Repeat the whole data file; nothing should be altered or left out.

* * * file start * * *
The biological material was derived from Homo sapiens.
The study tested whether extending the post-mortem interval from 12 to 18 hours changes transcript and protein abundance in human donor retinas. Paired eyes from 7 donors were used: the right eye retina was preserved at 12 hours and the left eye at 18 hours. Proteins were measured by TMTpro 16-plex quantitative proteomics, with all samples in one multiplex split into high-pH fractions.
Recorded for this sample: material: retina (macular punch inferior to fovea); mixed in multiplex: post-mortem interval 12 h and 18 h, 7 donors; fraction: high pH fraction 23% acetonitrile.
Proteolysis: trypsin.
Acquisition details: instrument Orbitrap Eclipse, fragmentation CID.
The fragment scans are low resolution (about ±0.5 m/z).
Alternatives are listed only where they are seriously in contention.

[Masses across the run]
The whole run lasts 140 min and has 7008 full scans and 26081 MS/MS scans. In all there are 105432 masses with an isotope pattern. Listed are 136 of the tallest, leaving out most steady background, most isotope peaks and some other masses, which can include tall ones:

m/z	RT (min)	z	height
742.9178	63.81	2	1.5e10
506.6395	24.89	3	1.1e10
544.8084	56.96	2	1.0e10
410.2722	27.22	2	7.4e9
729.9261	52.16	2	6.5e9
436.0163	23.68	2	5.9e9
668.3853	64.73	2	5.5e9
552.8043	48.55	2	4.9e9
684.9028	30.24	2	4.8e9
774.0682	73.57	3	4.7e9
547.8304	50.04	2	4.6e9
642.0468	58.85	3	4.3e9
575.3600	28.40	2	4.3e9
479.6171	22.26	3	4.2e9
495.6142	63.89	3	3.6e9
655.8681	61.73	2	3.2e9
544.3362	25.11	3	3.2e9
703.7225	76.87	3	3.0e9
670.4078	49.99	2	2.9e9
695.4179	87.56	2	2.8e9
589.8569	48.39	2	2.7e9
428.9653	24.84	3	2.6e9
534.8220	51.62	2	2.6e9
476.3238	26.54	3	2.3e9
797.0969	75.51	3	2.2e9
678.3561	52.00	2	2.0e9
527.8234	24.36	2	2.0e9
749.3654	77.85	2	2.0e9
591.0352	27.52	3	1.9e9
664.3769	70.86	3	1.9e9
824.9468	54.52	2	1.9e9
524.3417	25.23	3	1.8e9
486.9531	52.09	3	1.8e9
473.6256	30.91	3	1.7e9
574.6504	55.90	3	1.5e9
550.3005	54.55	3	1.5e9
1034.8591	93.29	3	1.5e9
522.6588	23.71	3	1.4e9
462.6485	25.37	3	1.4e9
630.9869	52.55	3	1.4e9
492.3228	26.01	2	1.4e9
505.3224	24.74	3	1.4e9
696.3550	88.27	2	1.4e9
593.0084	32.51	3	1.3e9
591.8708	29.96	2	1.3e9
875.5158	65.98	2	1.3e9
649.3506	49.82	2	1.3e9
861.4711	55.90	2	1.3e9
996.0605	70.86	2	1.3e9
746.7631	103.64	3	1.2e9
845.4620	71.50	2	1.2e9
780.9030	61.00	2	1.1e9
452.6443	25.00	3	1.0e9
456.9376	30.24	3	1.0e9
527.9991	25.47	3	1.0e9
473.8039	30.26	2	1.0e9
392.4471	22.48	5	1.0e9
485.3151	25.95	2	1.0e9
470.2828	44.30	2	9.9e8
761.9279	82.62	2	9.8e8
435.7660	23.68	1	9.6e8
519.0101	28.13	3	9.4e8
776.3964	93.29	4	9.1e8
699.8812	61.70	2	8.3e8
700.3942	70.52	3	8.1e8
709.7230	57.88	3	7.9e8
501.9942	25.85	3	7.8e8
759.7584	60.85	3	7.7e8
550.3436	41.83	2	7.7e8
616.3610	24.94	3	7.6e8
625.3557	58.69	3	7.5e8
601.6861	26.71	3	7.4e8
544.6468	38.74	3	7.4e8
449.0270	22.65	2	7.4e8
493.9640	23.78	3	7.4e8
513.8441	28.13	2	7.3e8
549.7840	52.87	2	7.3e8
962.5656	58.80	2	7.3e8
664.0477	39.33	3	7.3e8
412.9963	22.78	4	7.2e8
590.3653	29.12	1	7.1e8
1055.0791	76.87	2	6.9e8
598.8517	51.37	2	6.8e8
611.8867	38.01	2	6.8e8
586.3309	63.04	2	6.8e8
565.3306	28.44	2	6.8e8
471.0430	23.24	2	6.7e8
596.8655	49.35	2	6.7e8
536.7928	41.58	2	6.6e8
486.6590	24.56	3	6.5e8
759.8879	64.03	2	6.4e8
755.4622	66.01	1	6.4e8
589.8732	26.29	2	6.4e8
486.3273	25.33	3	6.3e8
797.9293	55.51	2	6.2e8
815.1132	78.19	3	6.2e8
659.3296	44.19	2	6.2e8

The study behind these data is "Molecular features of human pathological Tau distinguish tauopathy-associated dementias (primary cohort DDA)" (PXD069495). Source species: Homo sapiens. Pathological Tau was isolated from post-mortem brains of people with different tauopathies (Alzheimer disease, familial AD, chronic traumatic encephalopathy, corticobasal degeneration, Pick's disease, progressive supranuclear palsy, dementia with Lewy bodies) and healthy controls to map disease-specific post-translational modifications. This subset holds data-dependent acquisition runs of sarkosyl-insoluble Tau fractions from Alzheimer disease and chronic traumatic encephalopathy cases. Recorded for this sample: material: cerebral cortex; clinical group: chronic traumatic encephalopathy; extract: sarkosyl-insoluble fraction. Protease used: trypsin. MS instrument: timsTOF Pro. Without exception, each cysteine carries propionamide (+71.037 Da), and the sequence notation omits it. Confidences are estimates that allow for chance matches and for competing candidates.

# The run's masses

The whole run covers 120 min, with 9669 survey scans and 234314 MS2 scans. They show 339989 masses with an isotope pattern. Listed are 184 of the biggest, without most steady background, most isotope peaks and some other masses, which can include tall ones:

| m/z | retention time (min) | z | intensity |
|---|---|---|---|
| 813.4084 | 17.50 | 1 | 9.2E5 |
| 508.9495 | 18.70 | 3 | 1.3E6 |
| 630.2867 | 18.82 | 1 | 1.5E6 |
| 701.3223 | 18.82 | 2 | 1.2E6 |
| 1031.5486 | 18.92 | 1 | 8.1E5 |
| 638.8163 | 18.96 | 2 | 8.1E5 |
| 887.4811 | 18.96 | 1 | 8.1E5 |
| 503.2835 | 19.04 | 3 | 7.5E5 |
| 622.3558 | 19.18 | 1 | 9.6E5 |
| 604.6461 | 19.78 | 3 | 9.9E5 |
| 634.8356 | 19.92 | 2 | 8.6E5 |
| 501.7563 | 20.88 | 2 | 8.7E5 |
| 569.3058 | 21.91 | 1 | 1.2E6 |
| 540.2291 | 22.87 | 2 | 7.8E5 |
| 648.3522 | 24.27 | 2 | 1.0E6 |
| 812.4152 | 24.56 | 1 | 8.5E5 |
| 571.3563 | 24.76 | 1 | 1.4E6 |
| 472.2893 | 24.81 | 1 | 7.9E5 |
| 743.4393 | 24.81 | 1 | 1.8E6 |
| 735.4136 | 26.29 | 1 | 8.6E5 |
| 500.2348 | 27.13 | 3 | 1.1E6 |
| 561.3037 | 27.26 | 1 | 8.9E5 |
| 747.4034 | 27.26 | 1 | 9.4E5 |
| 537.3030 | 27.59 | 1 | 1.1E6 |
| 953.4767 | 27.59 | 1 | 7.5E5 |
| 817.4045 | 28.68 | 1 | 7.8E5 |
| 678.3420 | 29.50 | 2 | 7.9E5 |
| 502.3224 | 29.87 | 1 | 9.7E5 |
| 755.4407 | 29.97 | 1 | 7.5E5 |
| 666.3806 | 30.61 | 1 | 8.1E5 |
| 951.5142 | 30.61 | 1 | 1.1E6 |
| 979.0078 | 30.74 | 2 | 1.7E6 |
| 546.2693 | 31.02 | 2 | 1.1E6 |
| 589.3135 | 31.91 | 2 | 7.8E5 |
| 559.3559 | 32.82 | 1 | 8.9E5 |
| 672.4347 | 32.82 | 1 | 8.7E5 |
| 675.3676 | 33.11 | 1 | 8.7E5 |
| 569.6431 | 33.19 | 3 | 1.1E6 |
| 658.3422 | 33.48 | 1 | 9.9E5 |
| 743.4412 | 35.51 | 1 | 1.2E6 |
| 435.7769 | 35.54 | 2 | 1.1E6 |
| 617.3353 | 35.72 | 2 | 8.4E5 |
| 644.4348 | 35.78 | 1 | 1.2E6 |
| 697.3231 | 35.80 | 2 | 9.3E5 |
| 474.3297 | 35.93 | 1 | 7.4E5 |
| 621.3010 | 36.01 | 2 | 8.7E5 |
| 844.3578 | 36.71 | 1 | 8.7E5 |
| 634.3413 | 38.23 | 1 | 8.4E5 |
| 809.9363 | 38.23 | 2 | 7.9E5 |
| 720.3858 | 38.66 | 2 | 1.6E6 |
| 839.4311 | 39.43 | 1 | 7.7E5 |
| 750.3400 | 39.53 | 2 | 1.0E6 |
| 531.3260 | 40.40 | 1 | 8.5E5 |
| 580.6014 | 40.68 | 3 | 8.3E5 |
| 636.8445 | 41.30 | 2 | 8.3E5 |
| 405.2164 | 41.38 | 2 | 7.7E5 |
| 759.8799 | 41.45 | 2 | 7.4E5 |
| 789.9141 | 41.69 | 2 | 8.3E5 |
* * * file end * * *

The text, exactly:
The biological material was derived from Homo sapiens.
The study tested whether extending the post-mortem interval from 12 to 18 hours changes transcript and protein abundance in human donor retinas. Paired eyes from 7 donors were used: the right eye retina was preserved at 12 hours and the left eye at 18 hours. Proteins were measured by TMTpro 16-plex quantitative proteomics, with all samples in one multiplex split into high-pH fractions.
Recorded for this sample: material: retina (macular punch inferior to fovea); mixed in multiplex: post-mortem interval 12 h and 18 h, 7 donors; fraction: high pH fraction 23% acetonitrile.
Proteolysis: trypsin.
Acquisition details: instrument Orbitrap Eclipse, fragmentation CID.
The fragment scans are low resolution (about ±0.5 m/z).
Alternatives are listed only where they are seriously in contention.

[Masses across the run]
The whole run lasts 140 min and has 7008 full scans and 26081 MS/MS scans. In all there are 105432 masses with an isotope pattern. Listed are 136 of the tallest, leaving out most steady background, most isotope peaks and some other masses, which can include tall ones:

m/z	RT (min)	z	height
742.9178	63.81	2	1.5e10
506.6395	24.89	3	1.1e10
544.8084	56.96	2	1.0e10
410.2722	27.22	2	7.4e9
729.9261	52.16	2	6.5e9
436.0163	23.68	2	5.9e9
668.3853	64.73	2	5.5e9
552.8043	48.55	2	4.9e9
684.9028	30.24	2	4.8e9
774.0682	73.57	3	4.7e9
547.8304	50.04	2	4.6e9
642.0468	58.85	3	4.3e9
575.3600	28.40	2	4.3e9
479.6171	22.26	3	4.2e9
495.6142	63.89	3	3.6e9
655.8681	61.73	2	3.2e9
544.3362	25.11	3	3.2e9
703.7225	76.87	3	3.0e9
670.4078	49.99	2	2.9e9
695.4179	87.56	2	2.8e9
589.8569	48.39	2	2.7e9
428.9653	24.84	3	2.6e9
534.8220	51.62	2	2.6e9
476.3238	26.54	3	2.3e9
797.0969	75.51	3	2.2e9
678.3561	52.00	2	2.0e9
527.8234	24.36	2	2.0e9
749.3654	77.85	2	2.0e9
591.0352	27.52	3	1.9e9
664.3769	70.86	3	1.9e9
824.9468	54.52	2	1.9e9
524.3417	25.23	3	1.8e9
486.9531	52.09	3	1.8e9
473.6256	30.91	3	1.7e9
574.6504	55.90	3	1.5e9
550.3005	54.55	3	1.5e9
1034.8591	93.29	3	1.5e9
522.6588	23.71	3	1.4e9
462.6485	25.37	3	1.4e9
630.9869	52.55	3	1.4e9
492.3228	26.01	2	1.4e9
505.3224	24.74	3	1.4e9
696.3550	88.27	2	1.4e9
593.0084	32.51	3	1.3e9
591.8708	29.96	2	1.3e9
875.5158	65.98	2	1.3e9
649.3506	49.82	2	1.3e9
861.4711	55.90	2	1.3e9
996.0605	70.86	2	1.3e9
746.7631	103.64	3	1.2e9
845.4620	71.50	2	1.2e9
780.9030	61.00	2	1.1e9
452.6443	25.00	3	1.0e9
456.9376	30.24	3	1.0e9
527.9991	25.47	3	1.0e9
473.8039	30.26	2	1.0e9
392.4471	22.48	5	1.0e9
485.3151	25.95	2	1.0e9
470.2828	44.30	2	9.9e8
761.9279	82.62	2	9.8e8
435.7660	23.68	1	9.6e8
519.0101	28.13	3	9.4e8
776.3964	93.29	4	9.1e8
699.8812	61.70	2	8.3e8
700.3942	70.52	3	8.1e8
709.7230	57.88	3	7.9e8
501.9942	25.85	3	7.8e8
759.7584	60.85	3	7.7e8
550.3436	41.83	2	7.7e8
616.3610	24.94	3	7.6e8
625.3557	58.69	3	7.5e8
601.6861	26.71	3	7.4e8
544.6468	38.74	3	7.4e8
449.0270	22.65	2	7.4e8
493.9640	23.78	3	7.4e8
513.8441	28.13	2	7.3e8
549.7840	52.87	2	7.3e8
962.5656	58.80	2	7.3e8
664.0477	39.33	3	7.3e8
412.9963	22.78	4	7.2e8
590.3653	29.12	1	7.1e8
1055.0791	76.87	2	6.9e8
598.8517	51.37	2	6.8e8
611.8867	38.01	2	6.8e8
586.3309	63.04	2	6.8e8
565.3306	28.44	2	6.8e8
471.0430	23.24	2	6.7e8
596.8655	49.35	2	6.7e8
536.7928	41.58	2	6.6e8
486.6590	24.56	3	6.5e8
759.8879	64.03	2	6.4e8
755.4622	66.01	1	6.4e8
589.8732	26.29	2	6.4e8
486.3273	25.33	3	6.3e8
797.9293	55.51	2	6.2e8
815.1132	78.19	3	6.2e8
659.3296	44.19	2	6.2e8

The study behind these data is "Molecular features of human pathological Tau distinguish tauopathy-associated dementias (primary cohort DDA)" (PXD069495). Source species: Homo sapiens. Pathological Tau was isolated from post-mortem brains of people with different tauopathies (Alzheimer disease, familial AD, chronic traumatic encephalopathy, corticobasal degeneration, Pick's disease, progressive supranuclear palsy, dementia with Lewy bodies) and healthy controls to map disease-specific post-translational modifications. This subset holds data-dependent acquisition runs of sarkosyl-insoluble Tau fractions from Alzheimer disease and chronic traumatic encephalopathy cases. Recorded for this sample: material: cerebral cortex; clinical group: chronic traumatic encephalopathy; extract: sarkosyl-insoluble fraction. Protease used: trypsin. MS instrument: timsTOF Pro. Without exception, each cysteine carries propionamide (+71.037 Da), and the sequence notation omits it. Confidences are estimates that allow for chance matches and for competing candidates.

# The run's masses

The whole run covers 120 min, with 9669 survey scans and 234314 MS2 scans. They show 339989 masses with an isotope pattern. Listed are 184 of the biggest, without most steady background, most isotope peaks and some other masses, which can include tall ones:

| m/z | retention time (min) | z | intensity |
|---|---|---|---|
| 813.4084 | 17.50 | 1 | 9.2E5 |
| 508.9495 | 18.70 | 3 | 1.3E6 |
| 630.2867 | 18.82 | 1 | 1.5E6 |
| 701.3223 | 18.82 | 2 | 1.2E6 |
| 1031.5486 | 18.92 | 1 | 8.1E5 |
| 638.8163 | 18.96 | 2 | 8.1E5 |
| 887.4811 | 18.96 | 1 | 8.1E5 |
| 503.2835 | 19.04 | 3 | 7.5E5 |
| 622.3558 | 19.18 | 1 | 9.6E5 |
| 604.6461 | 19.78 | 3 | 9.9E5 |
| 634.8356 | 19.92 | 2 | 8.6E5 |
| 501.7563 | 20.88 | 2 | 8.7E5 |
| 569.3058 | 21.91 | 1 | 1.2E6 |
| 540.2291 | 22.87 | 2 | 7.8E5 |
| 648.3522 | 24.27 | 2 | 1.0E6 |
| 812.4152 | 24.56 | 1 | 8.5E5 |
| 571.3563 | 24.76 | 1 | 1.4E6 |
| 472.2893 | 24.81 | 1 | 7.9E5 |
| 743.4393 | 24.81 | 1 | 1.8E6 |
| 735.4136 | 26.29 | 1 | 8.6E5 |
| 500.2348 | 27.13 | 3 | 1.1E6 |
| 561.3037 | 27.26 | 1 | 8.9E5 |
| 747.4034 | 27.26 | 1 | 9.4E5 |
| 537.3030 | 27.59 | 1 | 1.1E6 |
| 953.4767 | 27.59 | 1 | 7.5E5 |
| 817.4045 | 28.68 | 1 | 7.8E5 |
| 678.3420 | 29.50 | 2 | 7.9E5 |
| 502.3224 | 29.87 | 1 | 9.7E5 |
| 755.4407 | 29.97 | 1 | 7.5E5 |
| 666.3806 | 30.61 | 1 | 8.1E5 |
| 951.5142 | 30.61 | 1 | 1.1E6 |
| 979.0078 | 30.74 | 2 | 1.7E6 |
| 546.2693 | 31.02 | 2 | 1.1E6 |
| 589.3135 | 31.91 | 2 | 7.8E5 |
| 559.3559 | 32.82 | 1 | 8.9E5 |
| 672.4347 | 32.82 | 1 | 8.7E5 |
| 675.3676 | 33.11 | 1 | 8.7E5 |
| 569.6431 | 33.19 | 3 | 1.1E6 |
| 658.3422 | 33.48 | 1 | 9.9E5 |
| 743.4412 | 35.51 | 1 | 1.2E6 |
| 435.7769 | 35.54 | 2 | 1.1E6 |
| 617.3353 | 35.72 | 2 | 8.4E5 |
| 644.4348 | 35.78 | 1 | 1.2E6 |
| 697.3231 | 35.80 | 2 | 9.3E5 |
| 474.3297 | 35.93 | 1 | 7.4E5 |
| 621.3010 | 36.01 | 2 | 8.7E5 |
| 844.3578 | 36.71 | 1 | 8.7E5 |
| 634.3413 | 38.23 | 1 | 8.4E5 |
| 809.9363 | 38.23 | 2 | 7.9E5 |
| 720.3858 | 38.66 | 2 | 1.6E6 |
| 839.4311 | 39.43 | 1 | 7.7E5 |
| 750.3400 | 39.53 | 2 | 1.0E6 |
| 531.3260 | 40.40 | 1 | 8.5E5 |
| 580.6014 | 40.68 | 3 | 8.3E5 |
| 636.8445 | 41.30 | 2 | 8.3E5 |
| 405.2164 | 41.38 | 2 | 7.7E5 |
| 759.8799 | 41.45 | 2 | 7.4E5 |
| 789.9141 | 41.69 | 2 | 8.3E5 |